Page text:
Automating 20/20 Vision

In 2013 a company called Doorbot started selling computer vision for home security. There were already hundreds of home security systems on the market but what was different about this one is they leveraged something called computer vision. Where other companies would just install motion detectors for low cost systems or video surveillance cameras at the very high end, Doorbot combined both. Because computer vision was getting smarter and cheaper, their customers, DIY homeowners, could set the boundaries of where the Doorbot system could look and activate when motion was detected. Left, right, near or far it could be trained to know where to look and when to start recording. And instead of human looking at a monitor, the system pushed a notification to the homeowner when there’s something to look at. The company, shortly after appearing on Shark Tank, rebranded as Ring and the rest is history. 

Much like Doorbot, Atollogy founder Rob Schoenthaler saw a crowded field of technology offerings in the manufacturing space and the low cost and simplicity of computer vision as an opportunity to find a need and fill it. He went to work on a solution that would address the biggest questions manufacturers struggle with today: “what’s my cost to make this part?” “am I utilizing my equipment as best I can?” “Do I have the right amount of labor deployed?” 

Traditionally, companies employ an Industrial Engineer to watch and learn their operations over a course of months. The Engineer records all the activities relating to the movement of people from machine to machine. How many are at each workstation and for how long. He records what they are doing such as actively working, waiting for material or waiting for maintenance. He records the status of machines by either knowing what the Andon lights are telling him or by learning over time when its running or not and why. More advanced industrial engineering engagements also target productivity, measuring how many parts are produced by machine, person, team, or shift and then break this down by time and or associated part number.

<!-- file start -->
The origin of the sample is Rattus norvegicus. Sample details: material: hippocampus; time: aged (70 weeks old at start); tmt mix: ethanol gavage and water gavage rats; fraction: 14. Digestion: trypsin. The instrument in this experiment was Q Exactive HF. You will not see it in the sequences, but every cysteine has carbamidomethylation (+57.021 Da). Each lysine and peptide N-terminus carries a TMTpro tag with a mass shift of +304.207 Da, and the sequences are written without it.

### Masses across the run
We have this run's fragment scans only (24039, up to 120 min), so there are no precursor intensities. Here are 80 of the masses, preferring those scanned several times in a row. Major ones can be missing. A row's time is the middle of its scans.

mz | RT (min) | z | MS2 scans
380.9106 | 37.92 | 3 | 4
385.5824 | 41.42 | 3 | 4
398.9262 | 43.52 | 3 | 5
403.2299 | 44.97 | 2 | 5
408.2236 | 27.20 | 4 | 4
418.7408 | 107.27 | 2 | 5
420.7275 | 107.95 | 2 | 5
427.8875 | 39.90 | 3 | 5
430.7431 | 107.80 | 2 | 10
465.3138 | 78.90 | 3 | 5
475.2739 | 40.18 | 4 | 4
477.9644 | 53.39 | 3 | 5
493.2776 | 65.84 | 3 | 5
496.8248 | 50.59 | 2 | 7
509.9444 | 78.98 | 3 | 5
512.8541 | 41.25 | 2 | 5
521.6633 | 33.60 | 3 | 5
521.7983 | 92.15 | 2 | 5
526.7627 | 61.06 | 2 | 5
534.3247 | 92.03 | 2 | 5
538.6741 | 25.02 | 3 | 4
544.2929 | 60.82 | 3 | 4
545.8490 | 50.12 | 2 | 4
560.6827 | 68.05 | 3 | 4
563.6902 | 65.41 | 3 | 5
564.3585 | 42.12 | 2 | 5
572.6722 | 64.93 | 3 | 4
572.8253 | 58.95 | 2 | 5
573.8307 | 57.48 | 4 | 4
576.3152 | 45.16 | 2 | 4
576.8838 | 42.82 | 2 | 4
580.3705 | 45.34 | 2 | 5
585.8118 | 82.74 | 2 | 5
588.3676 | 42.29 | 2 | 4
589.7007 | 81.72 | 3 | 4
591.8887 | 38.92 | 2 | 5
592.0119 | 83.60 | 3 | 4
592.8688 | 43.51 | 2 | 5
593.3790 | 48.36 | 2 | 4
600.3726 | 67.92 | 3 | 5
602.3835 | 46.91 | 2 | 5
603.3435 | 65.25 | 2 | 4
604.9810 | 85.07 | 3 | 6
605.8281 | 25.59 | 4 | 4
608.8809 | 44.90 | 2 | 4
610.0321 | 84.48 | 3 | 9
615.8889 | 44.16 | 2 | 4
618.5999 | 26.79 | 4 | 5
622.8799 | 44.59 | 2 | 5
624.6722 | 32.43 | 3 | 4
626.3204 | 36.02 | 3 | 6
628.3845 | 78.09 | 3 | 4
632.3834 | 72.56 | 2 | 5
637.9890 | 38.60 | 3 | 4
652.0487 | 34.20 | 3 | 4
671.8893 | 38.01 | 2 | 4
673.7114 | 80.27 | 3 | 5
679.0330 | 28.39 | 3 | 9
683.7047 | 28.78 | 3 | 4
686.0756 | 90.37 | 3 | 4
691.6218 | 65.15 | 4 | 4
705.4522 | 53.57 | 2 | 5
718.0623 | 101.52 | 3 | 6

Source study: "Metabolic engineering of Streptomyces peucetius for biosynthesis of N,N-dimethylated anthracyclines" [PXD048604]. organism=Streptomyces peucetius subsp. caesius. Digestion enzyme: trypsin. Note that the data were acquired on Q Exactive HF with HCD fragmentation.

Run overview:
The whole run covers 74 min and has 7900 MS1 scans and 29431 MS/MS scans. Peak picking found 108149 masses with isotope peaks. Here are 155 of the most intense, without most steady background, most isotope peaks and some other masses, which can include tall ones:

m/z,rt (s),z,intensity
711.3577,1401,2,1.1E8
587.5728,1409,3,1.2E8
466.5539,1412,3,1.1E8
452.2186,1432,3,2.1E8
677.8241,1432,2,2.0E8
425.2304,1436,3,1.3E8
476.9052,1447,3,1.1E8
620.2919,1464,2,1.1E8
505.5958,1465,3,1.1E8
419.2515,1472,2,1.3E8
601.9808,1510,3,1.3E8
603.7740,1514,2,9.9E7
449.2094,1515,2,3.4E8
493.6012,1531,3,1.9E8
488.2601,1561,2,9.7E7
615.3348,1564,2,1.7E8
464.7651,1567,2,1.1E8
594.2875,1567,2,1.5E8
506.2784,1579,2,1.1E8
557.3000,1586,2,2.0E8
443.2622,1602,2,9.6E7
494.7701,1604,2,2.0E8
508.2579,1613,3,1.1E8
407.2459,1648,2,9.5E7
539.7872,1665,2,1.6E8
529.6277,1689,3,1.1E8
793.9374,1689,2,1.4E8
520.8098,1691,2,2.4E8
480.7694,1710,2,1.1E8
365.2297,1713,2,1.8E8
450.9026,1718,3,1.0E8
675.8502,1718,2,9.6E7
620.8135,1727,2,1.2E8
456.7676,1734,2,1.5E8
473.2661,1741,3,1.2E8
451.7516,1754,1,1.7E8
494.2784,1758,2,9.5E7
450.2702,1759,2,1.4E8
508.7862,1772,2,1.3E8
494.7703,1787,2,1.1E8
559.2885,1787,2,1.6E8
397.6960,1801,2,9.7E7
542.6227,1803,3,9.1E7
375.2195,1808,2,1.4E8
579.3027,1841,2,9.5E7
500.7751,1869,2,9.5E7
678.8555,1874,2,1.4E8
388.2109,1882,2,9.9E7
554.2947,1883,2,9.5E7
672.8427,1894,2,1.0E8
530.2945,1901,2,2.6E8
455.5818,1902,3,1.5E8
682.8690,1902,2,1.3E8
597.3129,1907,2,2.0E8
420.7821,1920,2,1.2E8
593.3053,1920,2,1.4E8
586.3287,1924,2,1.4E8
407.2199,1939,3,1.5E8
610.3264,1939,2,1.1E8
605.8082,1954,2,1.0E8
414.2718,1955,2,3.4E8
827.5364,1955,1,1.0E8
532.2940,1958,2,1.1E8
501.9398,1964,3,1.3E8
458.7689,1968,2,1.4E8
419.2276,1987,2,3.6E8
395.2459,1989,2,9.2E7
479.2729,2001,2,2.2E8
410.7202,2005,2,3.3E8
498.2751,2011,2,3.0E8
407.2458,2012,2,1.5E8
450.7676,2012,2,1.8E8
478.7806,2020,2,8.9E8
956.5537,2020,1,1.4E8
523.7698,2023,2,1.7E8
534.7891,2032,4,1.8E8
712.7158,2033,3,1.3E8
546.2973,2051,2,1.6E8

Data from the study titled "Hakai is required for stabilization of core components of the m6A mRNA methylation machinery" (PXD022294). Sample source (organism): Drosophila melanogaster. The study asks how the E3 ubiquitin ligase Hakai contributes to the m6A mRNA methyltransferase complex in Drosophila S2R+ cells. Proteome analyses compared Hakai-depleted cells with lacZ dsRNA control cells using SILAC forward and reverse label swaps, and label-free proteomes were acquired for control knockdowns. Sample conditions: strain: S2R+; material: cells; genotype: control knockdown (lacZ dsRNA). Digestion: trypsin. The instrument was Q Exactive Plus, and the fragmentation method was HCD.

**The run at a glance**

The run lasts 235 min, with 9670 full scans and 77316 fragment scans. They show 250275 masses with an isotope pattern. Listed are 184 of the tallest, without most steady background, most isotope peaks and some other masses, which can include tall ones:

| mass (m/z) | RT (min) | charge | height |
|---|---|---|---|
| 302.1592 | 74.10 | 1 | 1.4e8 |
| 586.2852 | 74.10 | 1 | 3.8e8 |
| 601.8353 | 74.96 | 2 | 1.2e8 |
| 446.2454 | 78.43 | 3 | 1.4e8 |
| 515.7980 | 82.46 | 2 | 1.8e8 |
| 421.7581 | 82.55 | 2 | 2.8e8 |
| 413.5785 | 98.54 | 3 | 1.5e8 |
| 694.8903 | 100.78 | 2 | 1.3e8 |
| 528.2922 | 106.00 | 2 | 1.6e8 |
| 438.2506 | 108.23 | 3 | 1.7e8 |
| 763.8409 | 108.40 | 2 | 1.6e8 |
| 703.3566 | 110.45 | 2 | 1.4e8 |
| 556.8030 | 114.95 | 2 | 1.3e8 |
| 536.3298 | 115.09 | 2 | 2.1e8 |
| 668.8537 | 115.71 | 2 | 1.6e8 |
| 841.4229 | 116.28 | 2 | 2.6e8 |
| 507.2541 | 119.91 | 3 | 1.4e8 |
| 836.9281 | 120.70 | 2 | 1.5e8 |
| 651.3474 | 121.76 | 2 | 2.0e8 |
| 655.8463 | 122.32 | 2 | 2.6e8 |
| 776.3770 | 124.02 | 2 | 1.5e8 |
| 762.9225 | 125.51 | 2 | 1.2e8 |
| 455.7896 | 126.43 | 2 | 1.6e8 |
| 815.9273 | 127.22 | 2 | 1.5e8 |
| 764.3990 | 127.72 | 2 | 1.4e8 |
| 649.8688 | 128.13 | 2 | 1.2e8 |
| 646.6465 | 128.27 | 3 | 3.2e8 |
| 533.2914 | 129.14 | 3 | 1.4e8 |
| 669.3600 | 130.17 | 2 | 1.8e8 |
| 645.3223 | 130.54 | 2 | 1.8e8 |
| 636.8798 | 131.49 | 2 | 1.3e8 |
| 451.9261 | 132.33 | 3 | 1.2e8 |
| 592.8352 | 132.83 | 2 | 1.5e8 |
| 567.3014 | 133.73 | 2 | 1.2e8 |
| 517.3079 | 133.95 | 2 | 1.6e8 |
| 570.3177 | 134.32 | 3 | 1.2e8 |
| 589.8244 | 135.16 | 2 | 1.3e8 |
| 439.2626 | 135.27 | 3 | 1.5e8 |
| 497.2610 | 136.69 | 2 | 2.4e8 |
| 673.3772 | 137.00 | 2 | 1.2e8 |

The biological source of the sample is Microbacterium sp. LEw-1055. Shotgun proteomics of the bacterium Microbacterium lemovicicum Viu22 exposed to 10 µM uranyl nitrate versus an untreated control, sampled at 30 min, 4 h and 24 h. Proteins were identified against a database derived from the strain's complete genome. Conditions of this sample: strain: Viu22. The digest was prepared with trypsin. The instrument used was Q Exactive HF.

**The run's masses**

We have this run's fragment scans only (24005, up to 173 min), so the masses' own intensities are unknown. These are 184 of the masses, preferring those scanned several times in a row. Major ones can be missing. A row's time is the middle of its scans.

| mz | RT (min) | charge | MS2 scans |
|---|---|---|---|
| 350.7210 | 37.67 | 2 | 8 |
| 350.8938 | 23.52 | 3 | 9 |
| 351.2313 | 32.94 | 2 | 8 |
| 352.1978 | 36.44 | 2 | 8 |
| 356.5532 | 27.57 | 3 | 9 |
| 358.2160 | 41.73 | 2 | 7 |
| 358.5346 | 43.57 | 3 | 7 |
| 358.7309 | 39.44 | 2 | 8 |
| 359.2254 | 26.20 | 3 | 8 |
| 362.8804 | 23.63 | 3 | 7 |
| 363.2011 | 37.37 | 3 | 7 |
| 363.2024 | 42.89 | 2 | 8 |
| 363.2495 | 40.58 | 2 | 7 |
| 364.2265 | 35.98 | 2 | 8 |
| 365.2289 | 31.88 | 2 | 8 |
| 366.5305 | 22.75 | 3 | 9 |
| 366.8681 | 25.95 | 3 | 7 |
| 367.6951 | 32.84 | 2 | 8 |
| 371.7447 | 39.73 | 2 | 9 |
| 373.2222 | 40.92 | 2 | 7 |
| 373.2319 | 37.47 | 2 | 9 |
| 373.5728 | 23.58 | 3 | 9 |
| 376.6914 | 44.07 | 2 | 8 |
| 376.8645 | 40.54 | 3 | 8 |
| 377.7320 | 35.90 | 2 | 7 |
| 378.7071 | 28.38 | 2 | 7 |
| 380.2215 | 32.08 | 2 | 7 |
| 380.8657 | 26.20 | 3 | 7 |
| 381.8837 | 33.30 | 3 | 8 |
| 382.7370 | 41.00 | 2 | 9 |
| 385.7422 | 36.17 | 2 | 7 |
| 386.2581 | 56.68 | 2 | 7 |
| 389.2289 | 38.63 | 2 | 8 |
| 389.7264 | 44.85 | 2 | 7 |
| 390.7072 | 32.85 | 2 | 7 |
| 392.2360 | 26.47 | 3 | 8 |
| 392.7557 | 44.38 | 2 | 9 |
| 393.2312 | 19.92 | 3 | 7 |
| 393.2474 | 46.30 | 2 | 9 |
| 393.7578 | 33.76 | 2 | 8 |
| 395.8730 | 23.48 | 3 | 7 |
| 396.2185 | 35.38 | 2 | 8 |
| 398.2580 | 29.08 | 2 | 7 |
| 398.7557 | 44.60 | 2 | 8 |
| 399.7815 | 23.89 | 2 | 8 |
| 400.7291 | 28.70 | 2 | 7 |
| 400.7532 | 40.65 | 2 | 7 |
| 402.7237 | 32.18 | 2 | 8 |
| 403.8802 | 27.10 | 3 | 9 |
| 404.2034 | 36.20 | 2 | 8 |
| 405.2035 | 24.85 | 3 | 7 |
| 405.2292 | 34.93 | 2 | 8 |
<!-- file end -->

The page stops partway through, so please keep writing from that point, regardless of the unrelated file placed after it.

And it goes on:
At the end of the engagement the engineer and his team have reams of data that they pour over to find causality and trends to answer questions such as: what’s the overall OEE (Overall Equipment Effectiveness), what’s the best mix of labor rate by shift or machine, how long is each machine down and how long does it take to get it back up and why. What are my top reasons for not producing a part by machine, shift, day or SKU? The output of the Industrial Engineers work is a set of recommendations for the company to make process improvements in the three key areas of machines, people, and inventory. The engagements can take months or even quarters, cost into the 6 figures and are a one-time fix to a very fluid manufacturing process. 

Now imagine everything above could be done without a human – and this is the business capability Atollogy developed using computer vision. With the help of several world class manufacturing companies, they developed the Digital Industrial Engineer (DigIE). An Industrial Engineer that works 24 x 7 x 365, observes people, machines, and materials but instead of compiling reams of data over a long period of time, DigIE learns patterns and processes within weeks and converts the physical world it is observing into a digital one in real time. It’s hard to manage or improve a process that has not been measured. DigIE makes sure users can see their digital operations in weeks in order to get a baseline on their operations, and over the course of a month are able to find trends and causality through built in analytics that would mimic the findings of the process engineer. 

The best part of DigIE is it was purpose built for DIY use. It requires no integration to systems or even a network connection. It’s delivered as a fully autonomous and movable kit that can be set-up and moved by the customer. DigIE is trained to look at your areas of interest for real time reporting. Like Ring, the DigIE never takes a break, it never blinks and the algorithms are not subjective.

Author:

 

Dan Murphy

Atollogy Eastern Region Lead

dan@atollogy.com